Painting the Deckle Edge

“Delta Sunrise” is inspired from a photo I took while flying over the Sacramento River in a 1940’s Piper Cub.  It was an amazing ride, as the pilot had the window open so I could hang out and get photos.  We were so low it felt as though I could almost touch the tree tops!  The passenger sits in front with the instruments, while the pilot sits in back.  It was an odd feeling that left me wondering who was flying the plane.  We took off and then landed in a bumpy field.  I took over 500 photos to paint from and the trip has been my most memorable flight yet.  Many of my recent aerial paintings have been from those photos.
Step 1

You can see that I started with a wash in the river and the sky.  While the sky is still wet I dab tissue to pick up the paint and create the clouds.  Since I don’t stretch my paper and I like to paint to the deckled edge, it is very difficult to do a wash in the sky and river.  I have to be careful not to rest the edge of the paper on the table or it will cause a bloom or backwash where the paper dries at a different rate.  In this painting I had a very difficult time because half the paper was wet and flimsy around the lower three edges.  Typically I pick up the paper and manipulate the wash by moving it around in different directions and upside down, but that was impossible with half the paper dripping wet and flopping!  I hadn’t planned ahead and almost lost the painting because there was no where to hold it as the washes blended and dried.  The lesson learned was to tape my paper on the underside to a piece of foam core board just smaller than my paper, but with an area that I can hold so that the paper can be manipulated while wet.  I also learned to use some small wooden blocks to set under the edges of the paper as it dried to hold it away from the table.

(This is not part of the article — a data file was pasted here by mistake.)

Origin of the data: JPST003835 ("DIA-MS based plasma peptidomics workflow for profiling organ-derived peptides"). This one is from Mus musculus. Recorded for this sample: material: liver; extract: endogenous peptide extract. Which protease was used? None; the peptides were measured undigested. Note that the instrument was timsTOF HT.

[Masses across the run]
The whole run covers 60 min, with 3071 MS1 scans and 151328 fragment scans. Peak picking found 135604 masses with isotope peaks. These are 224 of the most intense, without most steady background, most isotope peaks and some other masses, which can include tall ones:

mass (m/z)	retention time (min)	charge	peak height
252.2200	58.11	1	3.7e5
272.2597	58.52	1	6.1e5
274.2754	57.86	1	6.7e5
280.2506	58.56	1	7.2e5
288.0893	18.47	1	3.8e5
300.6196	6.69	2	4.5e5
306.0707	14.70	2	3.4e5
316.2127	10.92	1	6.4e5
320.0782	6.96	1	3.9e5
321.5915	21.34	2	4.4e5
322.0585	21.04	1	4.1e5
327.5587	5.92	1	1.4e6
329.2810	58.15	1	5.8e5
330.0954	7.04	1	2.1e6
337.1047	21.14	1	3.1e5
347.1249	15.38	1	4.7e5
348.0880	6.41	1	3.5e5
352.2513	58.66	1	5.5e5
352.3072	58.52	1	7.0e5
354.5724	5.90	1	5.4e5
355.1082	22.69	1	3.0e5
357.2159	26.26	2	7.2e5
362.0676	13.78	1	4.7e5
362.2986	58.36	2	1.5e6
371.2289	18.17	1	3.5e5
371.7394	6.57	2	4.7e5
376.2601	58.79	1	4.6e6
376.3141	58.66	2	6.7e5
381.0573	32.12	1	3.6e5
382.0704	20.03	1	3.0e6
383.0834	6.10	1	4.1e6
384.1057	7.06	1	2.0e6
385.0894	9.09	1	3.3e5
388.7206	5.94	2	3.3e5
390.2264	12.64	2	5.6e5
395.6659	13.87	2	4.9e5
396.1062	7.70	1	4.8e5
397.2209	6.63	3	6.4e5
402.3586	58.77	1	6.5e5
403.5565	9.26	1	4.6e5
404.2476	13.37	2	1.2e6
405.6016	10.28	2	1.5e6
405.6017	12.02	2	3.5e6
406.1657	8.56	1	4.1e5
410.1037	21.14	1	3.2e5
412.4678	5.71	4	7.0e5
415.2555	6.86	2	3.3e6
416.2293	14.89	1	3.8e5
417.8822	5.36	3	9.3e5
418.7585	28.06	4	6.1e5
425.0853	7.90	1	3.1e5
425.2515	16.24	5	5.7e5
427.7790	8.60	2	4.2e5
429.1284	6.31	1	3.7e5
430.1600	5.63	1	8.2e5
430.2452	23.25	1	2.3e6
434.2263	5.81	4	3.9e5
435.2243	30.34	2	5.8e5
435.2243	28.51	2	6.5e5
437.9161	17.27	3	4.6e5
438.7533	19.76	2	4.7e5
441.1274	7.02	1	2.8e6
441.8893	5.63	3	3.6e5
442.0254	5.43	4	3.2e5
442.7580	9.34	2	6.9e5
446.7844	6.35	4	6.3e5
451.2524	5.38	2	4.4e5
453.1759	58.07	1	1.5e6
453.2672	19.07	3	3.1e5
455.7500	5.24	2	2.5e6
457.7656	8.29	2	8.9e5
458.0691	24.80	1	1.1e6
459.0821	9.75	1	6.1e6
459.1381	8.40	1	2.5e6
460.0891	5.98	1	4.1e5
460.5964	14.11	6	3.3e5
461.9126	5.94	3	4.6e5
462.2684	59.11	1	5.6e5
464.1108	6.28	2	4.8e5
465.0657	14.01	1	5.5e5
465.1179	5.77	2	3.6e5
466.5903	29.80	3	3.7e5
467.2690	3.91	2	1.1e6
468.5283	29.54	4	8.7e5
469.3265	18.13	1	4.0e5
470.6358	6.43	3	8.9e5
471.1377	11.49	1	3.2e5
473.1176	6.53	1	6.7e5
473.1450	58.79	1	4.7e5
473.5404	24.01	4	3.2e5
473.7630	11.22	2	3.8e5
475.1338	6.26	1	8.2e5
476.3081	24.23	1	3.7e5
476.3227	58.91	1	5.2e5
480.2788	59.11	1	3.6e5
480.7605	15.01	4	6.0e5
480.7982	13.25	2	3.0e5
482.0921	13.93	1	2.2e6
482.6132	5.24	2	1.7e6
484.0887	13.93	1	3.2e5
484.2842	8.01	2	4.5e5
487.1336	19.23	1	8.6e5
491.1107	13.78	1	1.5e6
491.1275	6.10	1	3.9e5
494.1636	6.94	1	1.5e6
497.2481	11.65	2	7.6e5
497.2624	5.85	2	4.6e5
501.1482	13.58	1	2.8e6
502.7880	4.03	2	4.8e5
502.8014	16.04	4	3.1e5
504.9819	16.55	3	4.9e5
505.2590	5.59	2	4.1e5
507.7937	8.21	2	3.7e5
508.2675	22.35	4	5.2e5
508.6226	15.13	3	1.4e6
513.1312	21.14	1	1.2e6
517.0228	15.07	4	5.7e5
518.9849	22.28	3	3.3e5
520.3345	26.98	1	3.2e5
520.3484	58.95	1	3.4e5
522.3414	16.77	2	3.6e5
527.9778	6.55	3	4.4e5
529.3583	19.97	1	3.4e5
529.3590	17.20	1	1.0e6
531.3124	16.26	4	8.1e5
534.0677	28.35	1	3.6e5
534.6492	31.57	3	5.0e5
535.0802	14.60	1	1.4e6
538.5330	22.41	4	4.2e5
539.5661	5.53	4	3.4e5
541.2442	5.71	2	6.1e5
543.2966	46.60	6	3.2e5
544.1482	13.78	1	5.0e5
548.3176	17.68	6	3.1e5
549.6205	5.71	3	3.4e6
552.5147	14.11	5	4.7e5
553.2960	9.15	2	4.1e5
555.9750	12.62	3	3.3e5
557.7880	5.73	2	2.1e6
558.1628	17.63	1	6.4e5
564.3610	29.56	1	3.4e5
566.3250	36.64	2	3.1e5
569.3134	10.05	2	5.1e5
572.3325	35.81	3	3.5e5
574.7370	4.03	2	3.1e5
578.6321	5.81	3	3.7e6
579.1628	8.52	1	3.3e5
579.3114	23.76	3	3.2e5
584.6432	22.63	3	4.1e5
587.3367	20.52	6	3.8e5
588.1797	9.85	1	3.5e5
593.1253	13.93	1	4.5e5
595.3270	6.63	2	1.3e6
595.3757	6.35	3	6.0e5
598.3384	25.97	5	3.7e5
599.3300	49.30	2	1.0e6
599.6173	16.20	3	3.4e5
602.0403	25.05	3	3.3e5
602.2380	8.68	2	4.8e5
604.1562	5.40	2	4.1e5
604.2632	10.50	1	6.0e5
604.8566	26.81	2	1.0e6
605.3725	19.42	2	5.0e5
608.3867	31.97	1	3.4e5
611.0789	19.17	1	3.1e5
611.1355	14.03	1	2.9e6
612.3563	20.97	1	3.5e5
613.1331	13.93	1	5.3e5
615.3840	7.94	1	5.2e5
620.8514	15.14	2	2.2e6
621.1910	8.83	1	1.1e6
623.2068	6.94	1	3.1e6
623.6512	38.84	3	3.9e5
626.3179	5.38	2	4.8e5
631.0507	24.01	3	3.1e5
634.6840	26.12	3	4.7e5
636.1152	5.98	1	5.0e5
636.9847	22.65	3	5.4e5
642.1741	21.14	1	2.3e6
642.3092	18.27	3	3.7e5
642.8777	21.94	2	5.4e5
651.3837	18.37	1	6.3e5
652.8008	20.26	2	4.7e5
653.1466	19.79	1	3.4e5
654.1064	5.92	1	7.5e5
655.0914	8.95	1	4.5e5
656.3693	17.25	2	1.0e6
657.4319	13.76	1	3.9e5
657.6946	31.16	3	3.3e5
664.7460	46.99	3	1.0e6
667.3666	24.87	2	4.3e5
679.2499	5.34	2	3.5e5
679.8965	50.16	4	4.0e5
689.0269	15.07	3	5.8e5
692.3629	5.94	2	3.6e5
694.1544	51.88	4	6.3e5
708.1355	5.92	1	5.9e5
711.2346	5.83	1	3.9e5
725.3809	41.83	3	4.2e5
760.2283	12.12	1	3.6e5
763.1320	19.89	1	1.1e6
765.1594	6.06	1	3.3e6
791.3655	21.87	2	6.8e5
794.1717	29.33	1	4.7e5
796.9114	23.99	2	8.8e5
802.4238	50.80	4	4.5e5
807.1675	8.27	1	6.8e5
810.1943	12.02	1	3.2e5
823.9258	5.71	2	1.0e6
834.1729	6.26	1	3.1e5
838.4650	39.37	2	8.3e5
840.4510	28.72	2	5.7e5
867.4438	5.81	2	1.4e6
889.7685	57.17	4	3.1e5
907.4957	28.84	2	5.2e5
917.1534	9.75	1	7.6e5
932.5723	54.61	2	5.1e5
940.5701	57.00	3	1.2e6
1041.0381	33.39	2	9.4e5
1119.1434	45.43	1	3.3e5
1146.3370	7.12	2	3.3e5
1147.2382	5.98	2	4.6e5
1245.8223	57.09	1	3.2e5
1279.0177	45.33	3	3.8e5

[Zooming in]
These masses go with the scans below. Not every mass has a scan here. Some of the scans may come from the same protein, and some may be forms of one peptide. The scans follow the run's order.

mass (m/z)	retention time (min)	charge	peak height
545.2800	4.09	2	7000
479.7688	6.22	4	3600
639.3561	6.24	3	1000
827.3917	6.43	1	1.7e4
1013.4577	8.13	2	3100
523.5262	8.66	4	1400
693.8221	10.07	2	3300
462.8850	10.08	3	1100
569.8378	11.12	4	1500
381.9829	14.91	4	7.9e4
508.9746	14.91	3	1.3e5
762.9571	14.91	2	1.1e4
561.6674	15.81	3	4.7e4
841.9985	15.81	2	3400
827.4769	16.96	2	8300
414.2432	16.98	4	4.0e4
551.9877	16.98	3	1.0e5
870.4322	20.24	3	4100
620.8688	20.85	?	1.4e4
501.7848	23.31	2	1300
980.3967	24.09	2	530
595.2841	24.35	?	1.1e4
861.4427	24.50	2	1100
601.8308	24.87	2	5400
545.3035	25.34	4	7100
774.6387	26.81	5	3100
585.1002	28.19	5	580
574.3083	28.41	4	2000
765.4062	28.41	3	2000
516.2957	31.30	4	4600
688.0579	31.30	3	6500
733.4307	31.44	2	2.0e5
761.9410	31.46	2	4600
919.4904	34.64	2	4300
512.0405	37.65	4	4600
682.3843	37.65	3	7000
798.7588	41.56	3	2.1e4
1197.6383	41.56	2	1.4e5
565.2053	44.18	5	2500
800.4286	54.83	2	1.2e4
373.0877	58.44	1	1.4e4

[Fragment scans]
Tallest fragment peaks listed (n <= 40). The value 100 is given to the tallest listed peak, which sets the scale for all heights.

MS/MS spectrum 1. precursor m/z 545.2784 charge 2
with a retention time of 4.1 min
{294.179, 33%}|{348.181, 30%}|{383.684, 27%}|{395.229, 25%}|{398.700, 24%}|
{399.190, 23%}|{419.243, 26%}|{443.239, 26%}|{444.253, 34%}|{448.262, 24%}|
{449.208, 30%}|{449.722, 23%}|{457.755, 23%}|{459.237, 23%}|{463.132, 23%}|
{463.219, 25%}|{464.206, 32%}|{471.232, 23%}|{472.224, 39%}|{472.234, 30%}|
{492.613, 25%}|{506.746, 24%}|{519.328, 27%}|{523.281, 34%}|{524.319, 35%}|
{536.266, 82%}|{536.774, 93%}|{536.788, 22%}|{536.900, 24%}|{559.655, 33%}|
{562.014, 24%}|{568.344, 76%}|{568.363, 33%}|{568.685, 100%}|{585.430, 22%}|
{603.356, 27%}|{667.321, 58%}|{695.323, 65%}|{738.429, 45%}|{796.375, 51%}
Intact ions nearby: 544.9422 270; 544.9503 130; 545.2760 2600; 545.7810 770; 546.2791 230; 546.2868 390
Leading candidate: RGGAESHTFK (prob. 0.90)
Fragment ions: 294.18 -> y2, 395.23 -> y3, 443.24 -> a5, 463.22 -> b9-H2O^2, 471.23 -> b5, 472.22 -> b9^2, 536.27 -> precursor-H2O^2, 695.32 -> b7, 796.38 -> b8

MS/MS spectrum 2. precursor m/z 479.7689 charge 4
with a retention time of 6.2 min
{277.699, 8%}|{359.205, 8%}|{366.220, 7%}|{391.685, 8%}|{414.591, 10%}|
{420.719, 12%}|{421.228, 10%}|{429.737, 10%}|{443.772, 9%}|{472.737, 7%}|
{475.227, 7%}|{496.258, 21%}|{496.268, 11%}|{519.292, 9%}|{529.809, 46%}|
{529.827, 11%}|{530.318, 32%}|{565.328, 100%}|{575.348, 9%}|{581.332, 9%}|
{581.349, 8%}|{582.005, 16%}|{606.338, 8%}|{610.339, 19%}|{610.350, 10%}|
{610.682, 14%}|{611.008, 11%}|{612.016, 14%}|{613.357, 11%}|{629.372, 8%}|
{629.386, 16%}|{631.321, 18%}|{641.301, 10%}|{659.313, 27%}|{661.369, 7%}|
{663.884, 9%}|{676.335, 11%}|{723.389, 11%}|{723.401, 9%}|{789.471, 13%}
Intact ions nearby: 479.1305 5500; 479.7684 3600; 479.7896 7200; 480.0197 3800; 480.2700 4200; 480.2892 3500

Step 2

I started adding the landscape washes and building up the layers.  I still wasn’t sure if I wanted another wash on the water, so I waited until there were more washes and details in place.

Step 3

I added in more details and started painting the reflections.

Delta Sunrise

In the completed painting you can see where the shadows and reflections really bring out the depth of the painting and ground the viewer.  I love placing the shadows last as the finishing touch.  I was happy that I kept the lower half of the painting all water without the river bank, as I think it really draws the viewer in and gives the feeling I had while I was flying.  I hope it conveys this to the viewer.

“Delta Sunrise” is my painting that was selected for the 148th American Watercolor Society International Exhibition in New York and will be showing at the Salmagundi Club in April.  There are over 1600 entries every year from around the world and only about 150 are chosen by the jury, which consists of five judges that must concur on the selections.  Entries are submitted digitally and each artist is only allowed one entry.  It’s a rigorous process that doesn’t allow the judges to discuss the entries until after the selections have been chosen.  They continue to go through the entries until all the judges concur on the total paintings needed.  After the selection, entries are then shipped to AWS and judged for awards by three additional jurors.  I have entered this competition numerous times and have lost count of the number of times I’ve been rejected.  Then in 2013 I was thrilled to get a call that not only was I accepted, but I won a top award!  It was very exciting!  I kept expecting to get another call saying it was all a mistake!  So imagine my excitement when I was notified that I was selected to be in the show this year.  No award, but getting into this prestigious show again is a thrill!  I hope if you are in New York in April you will stop in to see this amazing watercolor show.  It will then travel around the US to several cities in the next year.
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